Most art pieces bought online sold for less than $15,000.

Global online art and collectible sales platforms took a big leap forward last year as the online art market reached $2.6 billion, up from $1.6 billion in 2013, according to the 2015 edition of the Hiscox Online Art Trade Report.

These figures indicate that online art buying accounts for 4.8% of the estimated $55 billion value of the global art market.

The report estimated that based on the platforms’ growth trajectory, the online art market would be worth $6.3 billion in 2019.

Hiscox said that 49% of respondents in the new study had bought art and collectibles directly via an online art platform in 2014, up from 38% the year before.

The findings were based on responses from 519 international art buyers surveyed through the client mailing list of ArtTactic, a specialist art market analysis firm, during January and February; Twitter; Facebook; and Own Art’s mailing list.

According to the report, Heritage Auctions, a traditional player, became one of the world’s biggest online auctioneers last year, selling $357 million worth of art, up 42% from 2013.

Online-only outfits reported spectacular sales growth: Auctionata 148%, to $41 million, and Paddle8 146% growth, to $36 million. Christie’s Online grew by 69%, to $35 million.

Although emotional benefits continued as important incentives for buying art online, 63% of online buyers said they had been motivated by the return on investment.

Indeed, 75% of new buyers — those who had been buying art for less than three years — said they were prompted to buy art online by the value potential.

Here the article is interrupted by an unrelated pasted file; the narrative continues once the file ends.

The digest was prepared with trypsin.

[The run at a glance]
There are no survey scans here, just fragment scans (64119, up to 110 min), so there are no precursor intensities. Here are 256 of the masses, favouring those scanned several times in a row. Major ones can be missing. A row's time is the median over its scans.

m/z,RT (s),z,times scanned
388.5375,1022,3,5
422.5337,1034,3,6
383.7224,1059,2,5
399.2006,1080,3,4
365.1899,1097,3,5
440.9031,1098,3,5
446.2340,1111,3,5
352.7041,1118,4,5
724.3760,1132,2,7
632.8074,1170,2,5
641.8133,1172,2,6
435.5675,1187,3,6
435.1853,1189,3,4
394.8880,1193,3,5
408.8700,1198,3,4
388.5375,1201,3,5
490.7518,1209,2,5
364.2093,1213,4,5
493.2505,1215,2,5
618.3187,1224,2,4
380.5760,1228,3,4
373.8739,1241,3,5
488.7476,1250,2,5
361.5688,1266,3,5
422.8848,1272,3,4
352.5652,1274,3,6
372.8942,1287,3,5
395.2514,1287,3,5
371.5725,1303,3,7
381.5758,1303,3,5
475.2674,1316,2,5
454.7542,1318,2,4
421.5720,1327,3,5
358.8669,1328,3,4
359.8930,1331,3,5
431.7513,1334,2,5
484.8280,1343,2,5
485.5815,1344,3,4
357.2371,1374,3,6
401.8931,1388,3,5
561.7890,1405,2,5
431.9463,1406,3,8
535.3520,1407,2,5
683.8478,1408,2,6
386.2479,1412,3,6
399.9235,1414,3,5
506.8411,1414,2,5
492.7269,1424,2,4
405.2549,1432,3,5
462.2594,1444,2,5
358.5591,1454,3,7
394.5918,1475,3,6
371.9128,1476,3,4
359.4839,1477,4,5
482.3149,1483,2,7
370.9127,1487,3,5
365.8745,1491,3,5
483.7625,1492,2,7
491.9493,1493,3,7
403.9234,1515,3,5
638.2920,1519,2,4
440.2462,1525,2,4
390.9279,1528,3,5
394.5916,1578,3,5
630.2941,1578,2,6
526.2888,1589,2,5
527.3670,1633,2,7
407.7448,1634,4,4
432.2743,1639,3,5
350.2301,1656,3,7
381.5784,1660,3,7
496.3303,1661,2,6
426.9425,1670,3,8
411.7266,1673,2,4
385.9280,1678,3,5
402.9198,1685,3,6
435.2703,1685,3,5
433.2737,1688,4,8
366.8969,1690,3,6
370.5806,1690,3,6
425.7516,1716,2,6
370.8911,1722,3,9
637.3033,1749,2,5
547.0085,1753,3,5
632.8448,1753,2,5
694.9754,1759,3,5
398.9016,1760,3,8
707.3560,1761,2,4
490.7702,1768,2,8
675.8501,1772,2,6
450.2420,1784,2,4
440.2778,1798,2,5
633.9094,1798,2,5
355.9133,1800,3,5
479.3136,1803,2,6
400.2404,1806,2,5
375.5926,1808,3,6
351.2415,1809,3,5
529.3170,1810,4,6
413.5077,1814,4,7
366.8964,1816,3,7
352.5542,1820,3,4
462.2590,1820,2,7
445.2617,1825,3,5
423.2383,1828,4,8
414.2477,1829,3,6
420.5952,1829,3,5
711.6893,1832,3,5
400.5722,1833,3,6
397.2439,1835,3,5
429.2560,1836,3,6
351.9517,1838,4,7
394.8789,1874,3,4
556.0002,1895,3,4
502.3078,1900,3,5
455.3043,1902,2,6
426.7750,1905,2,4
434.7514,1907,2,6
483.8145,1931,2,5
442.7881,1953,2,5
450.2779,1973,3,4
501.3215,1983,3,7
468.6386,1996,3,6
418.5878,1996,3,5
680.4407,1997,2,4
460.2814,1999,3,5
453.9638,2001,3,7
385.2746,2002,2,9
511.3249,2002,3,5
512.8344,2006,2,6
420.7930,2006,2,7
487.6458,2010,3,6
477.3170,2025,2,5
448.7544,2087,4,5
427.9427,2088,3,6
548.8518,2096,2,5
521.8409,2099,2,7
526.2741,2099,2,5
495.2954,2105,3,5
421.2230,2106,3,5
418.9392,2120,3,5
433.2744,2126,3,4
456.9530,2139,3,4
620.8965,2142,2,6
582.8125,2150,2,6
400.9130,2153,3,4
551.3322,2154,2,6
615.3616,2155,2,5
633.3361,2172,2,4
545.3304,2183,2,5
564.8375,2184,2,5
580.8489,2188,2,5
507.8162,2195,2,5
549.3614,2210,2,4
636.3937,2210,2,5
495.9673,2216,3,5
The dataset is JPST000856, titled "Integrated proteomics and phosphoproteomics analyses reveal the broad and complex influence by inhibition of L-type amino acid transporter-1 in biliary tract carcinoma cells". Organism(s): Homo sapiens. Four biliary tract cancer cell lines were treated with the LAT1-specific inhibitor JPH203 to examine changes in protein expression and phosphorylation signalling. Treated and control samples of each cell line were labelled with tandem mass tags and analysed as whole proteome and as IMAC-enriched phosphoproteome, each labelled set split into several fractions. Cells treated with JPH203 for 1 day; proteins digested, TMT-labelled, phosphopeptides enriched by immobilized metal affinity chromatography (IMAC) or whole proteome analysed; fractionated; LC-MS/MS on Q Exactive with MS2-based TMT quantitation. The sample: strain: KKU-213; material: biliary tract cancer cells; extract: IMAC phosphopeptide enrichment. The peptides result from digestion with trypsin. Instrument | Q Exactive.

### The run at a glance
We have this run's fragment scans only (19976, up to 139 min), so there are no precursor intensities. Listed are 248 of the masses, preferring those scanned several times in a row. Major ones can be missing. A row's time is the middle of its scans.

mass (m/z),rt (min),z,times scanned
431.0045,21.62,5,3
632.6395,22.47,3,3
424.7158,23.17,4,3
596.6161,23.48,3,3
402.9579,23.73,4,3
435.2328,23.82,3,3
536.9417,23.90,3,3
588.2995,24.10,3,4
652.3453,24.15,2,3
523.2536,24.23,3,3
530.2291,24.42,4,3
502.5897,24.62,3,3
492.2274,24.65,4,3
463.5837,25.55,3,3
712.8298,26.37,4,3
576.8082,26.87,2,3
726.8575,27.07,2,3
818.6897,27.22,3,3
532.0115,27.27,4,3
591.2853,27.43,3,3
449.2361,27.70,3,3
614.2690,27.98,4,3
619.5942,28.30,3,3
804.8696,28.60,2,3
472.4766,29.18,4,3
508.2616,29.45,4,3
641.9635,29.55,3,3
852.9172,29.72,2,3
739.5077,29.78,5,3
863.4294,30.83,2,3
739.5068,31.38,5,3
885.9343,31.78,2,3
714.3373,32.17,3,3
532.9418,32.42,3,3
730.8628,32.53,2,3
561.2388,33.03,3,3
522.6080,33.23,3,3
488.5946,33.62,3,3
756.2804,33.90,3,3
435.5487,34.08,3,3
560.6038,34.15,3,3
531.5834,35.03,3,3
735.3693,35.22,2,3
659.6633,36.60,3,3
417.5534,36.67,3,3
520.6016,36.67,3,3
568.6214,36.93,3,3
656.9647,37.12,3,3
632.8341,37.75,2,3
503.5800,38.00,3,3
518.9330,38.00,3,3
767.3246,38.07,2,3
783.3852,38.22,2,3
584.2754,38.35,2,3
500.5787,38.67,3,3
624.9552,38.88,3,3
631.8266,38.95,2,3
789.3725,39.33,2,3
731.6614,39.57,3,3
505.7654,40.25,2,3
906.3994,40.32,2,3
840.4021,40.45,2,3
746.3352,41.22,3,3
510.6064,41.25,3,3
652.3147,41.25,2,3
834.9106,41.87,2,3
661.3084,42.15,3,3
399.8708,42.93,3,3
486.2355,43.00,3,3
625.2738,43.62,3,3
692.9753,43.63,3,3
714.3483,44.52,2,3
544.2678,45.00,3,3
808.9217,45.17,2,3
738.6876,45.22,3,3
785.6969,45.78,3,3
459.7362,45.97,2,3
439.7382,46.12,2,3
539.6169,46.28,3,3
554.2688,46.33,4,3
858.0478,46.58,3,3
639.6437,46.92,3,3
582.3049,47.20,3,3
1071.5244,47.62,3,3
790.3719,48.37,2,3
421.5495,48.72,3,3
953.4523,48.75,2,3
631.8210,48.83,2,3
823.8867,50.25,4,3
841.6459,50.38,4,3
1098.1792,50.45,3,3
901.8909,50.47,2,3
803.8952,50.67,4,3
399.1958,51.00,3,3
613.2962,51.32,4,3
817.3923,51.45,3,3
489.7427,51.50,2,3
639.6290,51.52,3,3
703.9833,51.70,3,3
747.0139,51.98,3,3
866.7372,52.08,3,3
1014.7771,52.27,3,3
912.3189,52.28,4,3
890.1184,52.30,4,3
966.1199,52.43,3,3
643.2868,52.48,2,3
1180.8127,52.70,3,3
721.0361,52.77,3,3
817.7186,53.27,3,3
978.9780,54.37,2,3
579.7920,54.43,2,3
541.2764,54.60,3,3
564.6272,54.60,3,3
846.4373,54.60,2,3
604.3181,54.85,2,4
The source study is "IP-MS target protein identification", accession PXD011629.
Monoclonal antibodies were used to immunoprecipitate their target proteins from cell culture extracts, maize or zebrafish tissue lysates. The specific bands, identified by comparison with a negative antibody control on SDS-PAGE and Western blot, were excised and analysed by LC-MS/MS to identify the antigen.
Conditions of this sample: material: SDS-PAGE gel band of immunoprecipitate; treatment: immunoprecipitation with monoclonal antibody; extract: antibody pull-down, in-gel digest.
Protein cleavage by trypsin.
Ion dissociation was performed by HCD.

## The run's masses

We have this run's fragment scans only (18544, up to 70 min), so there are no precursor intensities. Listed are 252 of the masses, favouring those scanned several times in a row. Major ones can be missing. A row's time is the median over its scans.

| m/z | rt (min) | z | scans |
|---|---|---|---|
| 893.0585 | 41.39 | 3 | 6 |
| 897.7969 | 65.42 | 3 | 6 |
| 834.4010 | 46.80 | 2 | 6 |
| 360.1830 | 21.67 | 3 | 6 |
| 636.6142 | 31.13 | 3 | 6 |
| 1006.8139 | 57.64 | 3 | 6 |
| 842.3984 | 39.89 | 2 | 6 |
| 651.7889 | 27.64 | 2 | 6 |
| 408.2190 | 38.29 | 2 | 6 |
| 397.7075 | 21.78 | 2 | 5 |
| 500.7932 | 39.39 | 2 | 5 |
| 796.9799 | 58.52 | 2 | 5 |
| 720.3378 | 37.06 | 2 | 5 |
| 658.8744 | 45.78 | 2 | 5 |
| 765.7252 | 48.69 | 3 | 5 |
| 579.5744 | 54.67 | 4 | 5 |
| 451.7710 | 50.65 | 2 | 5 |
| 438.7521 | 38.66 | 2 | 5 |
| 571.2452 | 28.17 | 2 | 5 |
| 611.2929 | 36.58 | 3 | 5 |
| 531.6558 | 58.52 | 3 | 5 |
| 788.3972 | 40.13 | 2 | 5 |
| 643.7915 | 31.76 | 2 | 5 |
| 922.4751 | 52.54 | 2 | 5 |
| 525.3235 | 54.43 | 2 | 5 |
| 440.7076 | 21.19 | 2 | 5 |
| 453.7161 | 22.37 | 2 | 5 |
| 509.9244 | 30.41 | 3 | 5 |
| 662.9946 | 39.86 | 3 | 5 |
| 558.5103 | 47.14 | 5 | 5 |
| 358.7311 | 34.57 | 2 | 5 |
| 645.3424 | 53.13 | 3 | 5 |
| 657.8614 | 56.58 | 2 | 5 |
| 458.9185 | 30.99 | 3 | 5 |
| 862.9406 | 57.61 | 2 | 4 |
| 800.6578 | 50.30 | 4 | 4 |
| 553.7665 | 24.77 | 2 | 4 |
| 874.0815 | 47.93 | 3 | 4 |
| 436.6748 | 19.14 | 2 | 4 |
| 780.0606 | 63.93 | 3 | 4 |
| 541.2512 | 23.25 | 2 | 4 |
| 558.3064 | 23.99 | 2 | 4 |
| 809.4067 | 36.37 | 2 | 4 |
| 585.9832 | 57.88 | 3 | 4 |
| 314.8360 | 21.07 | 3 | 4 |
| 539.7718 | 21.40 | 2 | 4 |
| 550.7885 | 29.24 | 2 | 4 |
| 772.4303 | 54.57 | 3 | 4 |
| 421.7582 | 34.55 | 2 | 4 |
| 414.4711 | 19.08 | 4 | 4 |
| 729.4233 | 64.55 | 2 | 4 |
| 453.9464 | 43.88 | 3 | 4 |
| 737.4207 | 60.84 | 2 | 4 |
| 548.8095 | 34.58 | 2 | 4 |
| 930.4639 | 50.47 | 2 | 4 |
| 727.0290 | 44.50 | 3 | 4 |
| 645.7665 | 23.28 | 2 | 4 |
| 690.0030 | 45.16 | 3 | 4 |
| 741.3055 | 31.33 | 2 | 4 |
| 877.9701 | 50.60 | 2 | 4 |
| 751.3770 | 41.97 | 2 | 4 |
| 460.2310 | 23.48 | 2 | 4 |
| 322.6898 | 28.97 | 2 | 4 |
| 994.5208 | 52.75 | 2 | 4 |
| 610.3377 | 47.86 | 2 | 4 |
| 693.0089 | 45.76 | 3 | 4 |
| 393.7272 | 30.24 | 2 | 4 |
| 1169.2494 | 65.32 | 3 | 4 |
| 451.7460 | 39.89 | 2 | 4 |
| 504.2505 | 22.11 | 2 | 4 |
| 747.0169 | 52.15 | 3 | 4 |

This suggested a strong trading mentality and the potential for online art marketplaces to succeed as transactional platforms, Hiscox said. At the same time, it raised questions about unrealistic expectations among new buyers, and what would happen if online markets failed to deliver attractive returns.

According to the report, 84% of respondents said they had bought art online for less than $15,000. Of these, 41% said their average price paid was less than $1,500, compared with 37% last year, and only 16% paid more than $15,000.

A majority of new art buyers reported that the average price for purchases was less than $1,500.

Does the trend in online art buying portend a demise of physical galleries and auction houses?

Ninety-one percent of online buyers in the survey said they had bought art from a brick-and-mortar facility before doing so online, and 48% of these said they still preferred the physical space, down from 56% who said this in 2013.

Fifteen percent said they preferred the online experience, compared with 10% last year, and 37% expressed no preference, up from 34%.

Hiscox said buyers appeared to be becoming less dependent on physical spaces. This and the growing level of indifference between channels collectors use suggests it will be critical to offer potential art buyers a choice of venues for acquiring art.

Social media will likely be a strong driver of future online sales. The report said 41% of respondents had discovered an online art sales platform through social media, up from 33% in 2013.

Twenty-four percent said posts by museums, galleries and artist studios had directly influenced their art buying decisions.

— Check out Soaring Fine Art Values Demand More Frequent Appraisals on ThinkAdvisor.